Monitoring companies can also look at their receivers, he said, as a way to increase more accounts coming in or help with redundancy.

Green brought up the changes in paths of communication and how to best reach customers, specifically hitting upon the value of text messages. He offered several reasons for why companies should look into offering text messages: it can provide a competitive edge, it can improve customer experience, it offers flexibility, and it can help reach new younger customers—the millennials.

Bailey covered uses for analytics and other data analysis tools. Staffing is one problem that affects a lot of monitoring centers, he noted. The right analytic tools can provide a better picture of where the best operators are coming from and metrics can show how and why a great operator is a great operator.

Certain tools can also look into alarm traffic and whether the number of operators on staff is perhaps too light or too much.

Tupy added that looking into historical data can also help, such as with knowing roughly what to expect on the Fourth of July as opposed to a more typical Wednesday.

Younger generations that are entering the work force now can be accustomed to plenty of feedback, Bailey said, and the right dashboards can provide information on how an employee has been doing or how they’ve improved.

At this year’s Opening Keynote Luncheon, Scott Stratten, president of UnMarketing, presented “The Age of Disruption: Everything Has Changed and Nothing is Different.”

Stratten said that the most effective marketing happens not through marketing campaigns but through interactions between employees and customers. “The front line affects your bottom line,” he said; companies often want good word of mouth but that means doing things that would be worth talking about. Creating stories that evoke an emotion makes them more likely to be shared, Stratten said.

Brands and how they are perceived can change, Stratten said. For instance, he asked the audience to shout what came to mind when they thought of The Ritz-Carlton. Some attendees said “expensive” or “luxury.”

Stratten told the story of a child losing their stuffed animal at a property of The Ritz-Carlton. The child’s parents said that the stuffed giraffe, named Joshie, was just on an extended vacation and would return. A laundry worker found Joshie, recognized its importance, and brought it to the attention of a front desk employee. Joshie was sent back to its family, along with pictures of the toy lounging at the beach or in the spa, working for The Ritz-Carlton—even with a new ID badge made for the giraffe.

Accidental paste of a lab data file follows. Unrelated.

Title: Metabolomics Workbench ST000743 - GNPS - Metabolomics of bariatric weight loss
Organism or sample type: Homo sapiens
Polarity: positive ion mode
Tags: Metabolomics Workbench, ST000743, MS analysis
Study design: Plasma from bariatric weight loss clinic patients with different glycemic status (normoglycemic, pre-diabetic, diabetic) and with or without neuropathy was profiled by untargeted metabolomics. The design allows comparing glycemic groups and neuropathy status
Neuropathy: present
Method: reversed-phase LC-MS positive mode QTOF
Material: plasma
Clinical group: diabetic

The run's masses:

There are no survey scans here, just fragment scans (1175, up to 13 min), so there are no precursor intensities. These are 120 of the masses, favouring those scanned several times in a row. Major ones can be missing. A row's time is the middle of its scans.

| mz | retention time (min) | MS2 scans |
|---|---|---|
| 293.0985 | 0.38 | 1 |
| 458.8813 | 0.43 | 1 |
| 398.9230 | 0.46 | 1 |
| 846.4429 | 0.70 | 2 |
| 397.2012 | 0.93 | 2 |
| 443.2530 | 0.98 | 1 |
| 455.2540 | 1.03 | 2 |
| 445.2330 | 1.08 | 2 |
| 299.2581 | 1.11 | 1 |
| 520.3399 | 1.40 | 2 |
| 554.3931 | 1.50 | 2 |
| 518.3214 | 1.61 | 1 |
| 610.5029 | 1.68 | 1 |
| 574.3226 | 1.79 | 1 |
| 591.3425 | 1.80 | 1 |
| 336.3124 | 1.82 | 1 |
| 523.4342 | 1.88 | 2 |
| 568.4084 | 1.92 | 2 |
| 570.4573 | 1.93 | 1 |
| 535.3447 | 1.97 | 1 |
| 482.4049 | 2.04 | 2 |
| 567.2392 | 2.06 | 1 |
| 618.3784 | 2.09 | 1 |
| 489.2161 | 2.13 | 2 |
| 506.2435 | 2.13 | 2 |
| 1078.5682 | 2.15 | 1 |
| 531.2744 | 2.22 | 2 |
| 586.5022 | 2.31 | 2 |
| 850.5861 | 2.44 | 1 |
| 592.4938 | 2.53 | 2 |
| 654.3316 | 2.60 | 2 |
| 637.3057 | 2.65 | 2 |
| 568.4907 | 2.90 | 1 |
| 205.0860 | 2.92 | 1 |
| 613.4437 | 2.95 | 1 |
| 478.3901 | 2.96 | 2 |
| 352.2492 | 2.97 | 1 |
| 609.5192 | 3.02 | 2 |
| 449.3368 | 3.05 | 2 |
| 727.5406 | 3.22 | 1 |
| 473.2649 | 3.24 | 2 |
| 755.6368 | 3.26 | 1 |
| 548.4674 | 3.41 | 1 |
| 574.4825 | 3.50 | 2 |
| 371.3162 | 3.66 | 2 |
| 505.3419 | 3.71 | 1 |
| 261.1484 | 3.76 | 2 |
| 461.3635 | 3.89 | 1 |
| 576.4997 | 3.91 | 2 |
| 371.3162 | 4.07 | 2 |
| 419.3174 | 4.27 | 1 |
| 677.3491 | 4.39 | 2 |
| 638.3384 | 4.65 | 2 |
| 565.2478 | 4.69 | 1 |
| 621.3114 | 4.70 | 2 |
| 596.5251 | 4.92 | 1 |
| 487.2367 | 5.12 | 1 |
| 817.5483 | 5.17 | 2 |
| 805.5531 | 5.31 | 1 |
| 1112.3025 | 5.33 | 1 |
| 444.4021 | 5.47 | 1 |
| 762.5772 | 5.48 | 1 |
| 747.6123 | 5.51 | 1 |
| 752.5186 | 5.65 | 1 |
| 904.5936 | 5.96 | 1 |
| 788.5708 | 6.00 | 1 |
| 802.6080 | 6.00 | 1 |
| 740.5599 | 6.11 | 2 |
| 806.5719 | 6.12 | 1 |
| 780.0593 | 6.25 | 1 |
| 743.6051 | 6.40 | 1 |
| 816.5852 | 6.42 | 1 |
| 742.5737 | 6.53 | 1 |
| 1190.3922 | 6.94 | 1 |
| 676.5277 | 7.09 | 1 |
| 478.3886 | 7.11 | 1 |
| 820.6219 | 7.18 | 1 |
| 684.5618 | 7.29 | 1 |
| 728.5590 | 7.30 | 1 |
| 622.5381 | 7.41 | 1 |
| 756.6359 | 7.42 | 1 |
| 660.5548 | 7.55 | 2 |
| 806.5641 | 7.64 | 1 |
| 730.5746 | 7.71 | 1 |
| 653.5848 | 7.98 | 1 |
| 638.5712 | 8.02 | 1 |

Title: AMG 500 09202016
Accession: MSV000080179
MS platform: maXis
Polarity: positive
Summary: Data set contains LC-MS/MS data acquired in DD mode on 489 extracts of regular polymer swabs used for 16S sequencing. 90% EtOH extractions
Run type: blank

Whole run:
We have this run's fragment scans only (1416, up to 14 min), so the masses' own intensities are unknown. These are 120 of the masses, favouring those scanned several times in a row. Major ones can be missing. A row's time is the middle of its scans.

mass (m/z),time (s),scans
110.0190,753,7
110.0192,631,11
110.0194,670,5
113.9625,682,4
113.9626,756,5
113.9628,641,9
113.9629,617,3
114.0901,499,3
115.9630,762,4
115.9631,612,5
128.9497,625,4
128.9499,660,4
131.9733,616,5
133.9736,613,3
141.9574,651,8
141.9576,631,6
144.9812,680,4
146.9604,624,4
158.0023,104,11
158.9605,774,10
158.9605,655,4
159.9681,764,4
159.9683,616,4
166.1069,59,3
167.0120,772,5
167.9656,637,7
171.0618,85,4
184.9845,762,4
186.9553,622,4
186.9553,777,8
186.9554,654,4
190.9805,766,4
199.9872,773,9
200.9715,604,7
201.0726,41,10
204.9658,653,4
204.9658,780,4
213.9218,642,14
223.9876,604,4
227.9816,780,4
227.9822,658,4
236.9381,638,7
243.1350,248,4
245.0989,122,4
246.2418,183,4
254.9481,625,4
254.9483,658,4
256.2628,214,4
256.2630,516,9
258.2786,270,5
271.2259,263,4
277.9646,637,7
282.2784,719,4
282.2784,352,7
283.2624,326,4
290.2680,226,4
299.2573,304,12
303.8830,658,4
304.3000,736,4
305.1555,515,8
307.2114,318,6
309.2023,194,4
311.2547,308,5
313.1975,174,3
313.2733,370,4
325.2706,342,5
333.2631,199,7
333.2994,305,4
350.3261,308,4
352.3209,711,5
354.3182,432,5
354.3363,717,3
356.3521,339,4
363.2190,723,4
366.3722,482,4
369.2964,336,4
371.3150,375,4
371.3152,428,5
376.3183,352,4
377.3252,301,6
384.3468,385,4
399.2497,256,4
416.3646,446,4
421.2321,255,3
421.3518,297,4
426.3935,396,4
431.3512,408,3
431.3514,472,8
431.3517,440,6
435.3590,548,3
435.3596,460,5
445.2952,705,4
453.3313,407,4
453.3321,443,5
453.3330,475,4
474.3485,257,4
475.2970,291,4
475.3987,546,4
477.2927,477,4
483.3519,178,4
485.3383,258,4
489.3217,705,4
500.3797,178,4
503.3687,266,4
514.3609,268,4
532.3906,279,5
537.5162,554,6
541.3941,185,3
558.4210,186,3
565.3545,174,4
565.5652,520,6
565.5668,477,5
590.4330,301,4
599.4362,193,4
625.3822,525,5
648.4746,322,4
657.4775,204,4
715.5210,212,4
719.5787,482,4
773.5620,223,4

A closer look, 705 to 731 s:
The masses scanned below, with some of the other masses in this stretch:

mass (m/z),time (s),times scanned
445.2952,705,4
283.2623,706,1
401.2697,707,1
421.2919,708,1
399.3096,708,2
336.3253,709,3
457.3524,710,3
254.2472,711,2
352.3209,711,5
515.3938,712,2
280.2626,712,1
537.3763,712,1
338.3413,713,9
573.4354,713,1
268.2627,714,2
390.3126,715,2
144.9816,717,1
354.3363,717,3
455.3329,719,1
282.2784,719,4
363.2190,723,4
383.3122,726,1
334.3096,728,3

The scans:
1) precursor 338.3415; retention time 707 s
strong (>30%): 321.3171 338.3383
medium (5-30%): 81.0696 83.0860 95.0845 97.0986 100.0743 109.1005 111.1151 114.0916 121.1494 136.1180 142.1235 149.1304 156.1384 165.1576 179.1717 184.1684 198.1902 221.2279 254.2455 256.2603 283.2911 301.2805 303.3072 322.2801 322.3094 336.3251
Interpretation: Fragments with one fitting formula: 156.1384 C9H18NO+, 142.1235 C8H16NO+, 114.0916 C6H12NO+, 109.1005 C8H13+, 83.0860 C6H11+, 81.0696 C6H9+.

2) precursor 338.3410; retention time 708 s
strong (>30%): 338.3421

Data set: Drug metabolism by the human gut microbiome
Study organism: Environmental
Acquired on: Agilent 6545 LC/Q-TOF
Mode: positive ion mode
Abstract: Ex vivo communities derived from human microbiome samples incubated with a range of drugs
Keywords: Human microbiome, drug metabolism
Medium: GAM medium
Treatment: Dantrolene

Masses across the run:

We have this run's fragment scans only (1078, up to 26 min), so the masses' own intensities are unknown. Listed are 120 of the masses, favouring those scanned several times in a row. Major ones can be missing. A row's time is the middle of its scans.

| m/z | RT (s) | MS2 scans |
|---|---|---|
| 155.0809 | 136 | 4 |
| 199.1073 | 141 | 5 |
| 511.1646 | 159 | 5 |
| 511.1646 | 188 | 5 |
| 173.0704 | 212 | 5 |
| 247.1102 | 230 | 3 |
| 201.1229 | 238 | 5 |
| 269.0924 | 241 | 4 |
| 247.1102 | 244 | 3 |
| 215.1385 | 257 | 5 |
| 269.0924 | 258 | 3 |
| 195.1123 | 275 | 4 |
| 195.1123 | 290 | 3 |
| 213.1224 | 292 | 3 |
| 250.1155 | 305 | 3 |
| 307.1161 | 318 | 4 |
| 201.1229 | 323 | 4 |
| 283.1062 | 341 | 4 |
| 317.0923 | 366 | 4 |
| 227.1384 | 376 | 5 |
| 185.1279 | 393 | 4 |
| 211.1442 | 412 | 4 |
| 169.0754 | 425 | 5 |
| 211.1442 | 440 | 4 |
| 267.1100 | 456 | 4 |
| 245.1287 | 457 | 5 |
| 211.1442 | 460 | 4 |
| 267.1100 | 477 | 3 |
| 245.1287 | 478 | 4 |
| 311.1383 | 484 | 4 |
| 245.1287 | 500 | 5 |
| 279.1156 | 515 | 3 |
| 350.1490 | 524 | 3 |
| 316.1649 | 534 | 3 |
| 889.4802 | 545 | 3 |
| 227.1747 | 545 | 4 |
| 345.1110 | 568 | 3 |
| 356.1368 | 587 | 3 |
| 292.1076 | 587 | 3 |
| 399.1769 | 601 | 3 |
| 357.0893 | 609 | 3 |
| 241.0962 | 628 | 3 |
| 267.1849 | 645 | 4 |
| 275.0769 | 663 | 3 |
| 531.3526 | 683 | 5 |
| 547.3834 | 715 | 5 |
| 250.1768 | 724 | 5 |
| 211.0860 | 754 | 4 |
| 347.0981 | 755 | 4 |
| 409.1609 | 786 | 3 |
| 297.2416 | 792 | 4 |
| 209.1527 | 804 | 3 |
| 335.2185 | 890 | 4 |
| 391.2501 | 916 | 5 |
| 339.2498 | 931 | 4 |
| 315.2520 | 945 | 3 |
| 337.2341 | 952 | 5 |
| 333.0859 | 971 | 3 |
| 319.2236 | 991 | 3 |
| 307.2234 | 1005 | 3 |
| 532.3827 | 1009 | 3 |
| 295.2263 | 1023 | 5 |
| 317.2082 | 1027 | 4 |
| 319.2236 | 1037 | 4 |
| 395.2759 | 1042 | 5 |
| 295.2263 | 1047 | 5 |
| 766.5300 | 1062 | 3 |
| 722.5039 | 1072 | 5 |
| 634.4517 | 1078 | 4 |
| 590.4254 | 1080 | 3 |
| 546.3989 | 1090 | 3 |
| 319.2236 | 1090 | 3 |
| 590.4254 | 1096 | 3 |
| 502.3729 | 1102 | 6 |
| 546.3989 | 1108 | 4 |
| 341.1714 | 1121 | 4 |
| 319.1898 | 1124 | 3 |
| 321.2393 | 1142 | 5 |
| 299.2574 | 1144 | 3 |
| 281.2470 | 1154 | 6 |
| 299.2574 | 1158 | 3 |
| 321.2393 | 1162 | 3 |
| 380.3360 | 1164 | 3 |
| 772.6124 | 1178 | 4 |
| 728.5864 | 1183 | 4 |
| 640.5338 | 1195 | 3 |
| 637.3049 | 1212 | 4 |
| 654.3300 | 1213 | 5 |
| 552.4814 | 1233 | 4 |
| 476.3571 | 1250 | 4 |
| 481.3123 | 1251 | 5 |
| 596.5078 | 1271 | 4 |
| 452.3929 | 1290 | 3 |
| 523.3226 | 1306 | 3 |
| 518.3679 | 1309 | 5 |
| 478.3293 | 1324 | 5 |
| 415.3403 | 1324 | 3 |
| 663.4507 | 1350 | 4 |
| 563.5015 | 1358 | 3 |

Asked again how the audience would define the hotel brand, attendees used words like “caring.”

Tuesday, June 19

I landed late this afternoon in warm Nashville, Tenn., for this year's ESX. It was great to see some familiar faces at the opening reception. I'll be updating this blog with daily updates on the educational sessions I'm attending, the keynote sessions and some of my meetings from the show floor. Be sure to check back for more perspective on the show! 

Live from ESX in Nashville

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Tuesday, June 19, 2018

Thursday, June 21

A key theme for the second full day of ESX was meaningful and interactive education, as the morning and late afternoon educational sessions had something for everyone.

I had the good fortune to start my day moderating a session—“Top 5 Disruptive Technologies Impacting The Commercial Market”—featuring a stellar panel of Steve Butkovich, chief technology officer, CPI Security and Rodger Reiswig, VP, Industry Relations, Johnson Controls Inc., who really played well off each other, presenting their perspective and expertise on each of the five disruptive technologies we decided were most impactful today.

The Top 5 Disruptive Technologies Impacting The Commercial Market that we collectively decided on are:

1.    Cloud-based Solutions
2.    Cybersecurity (IoT, Adaptive Risk, etc.)
3.    Mobile/5G Connectivity
4.    AI/Machine Learning
5.    Biometric Identity Solutions
 
As a group we came up with a definition for what disruptive technology is: "Technology that displaces, replaces or improves on an existing technology or business process and protocol in the marketplace, producing something new and more efficient."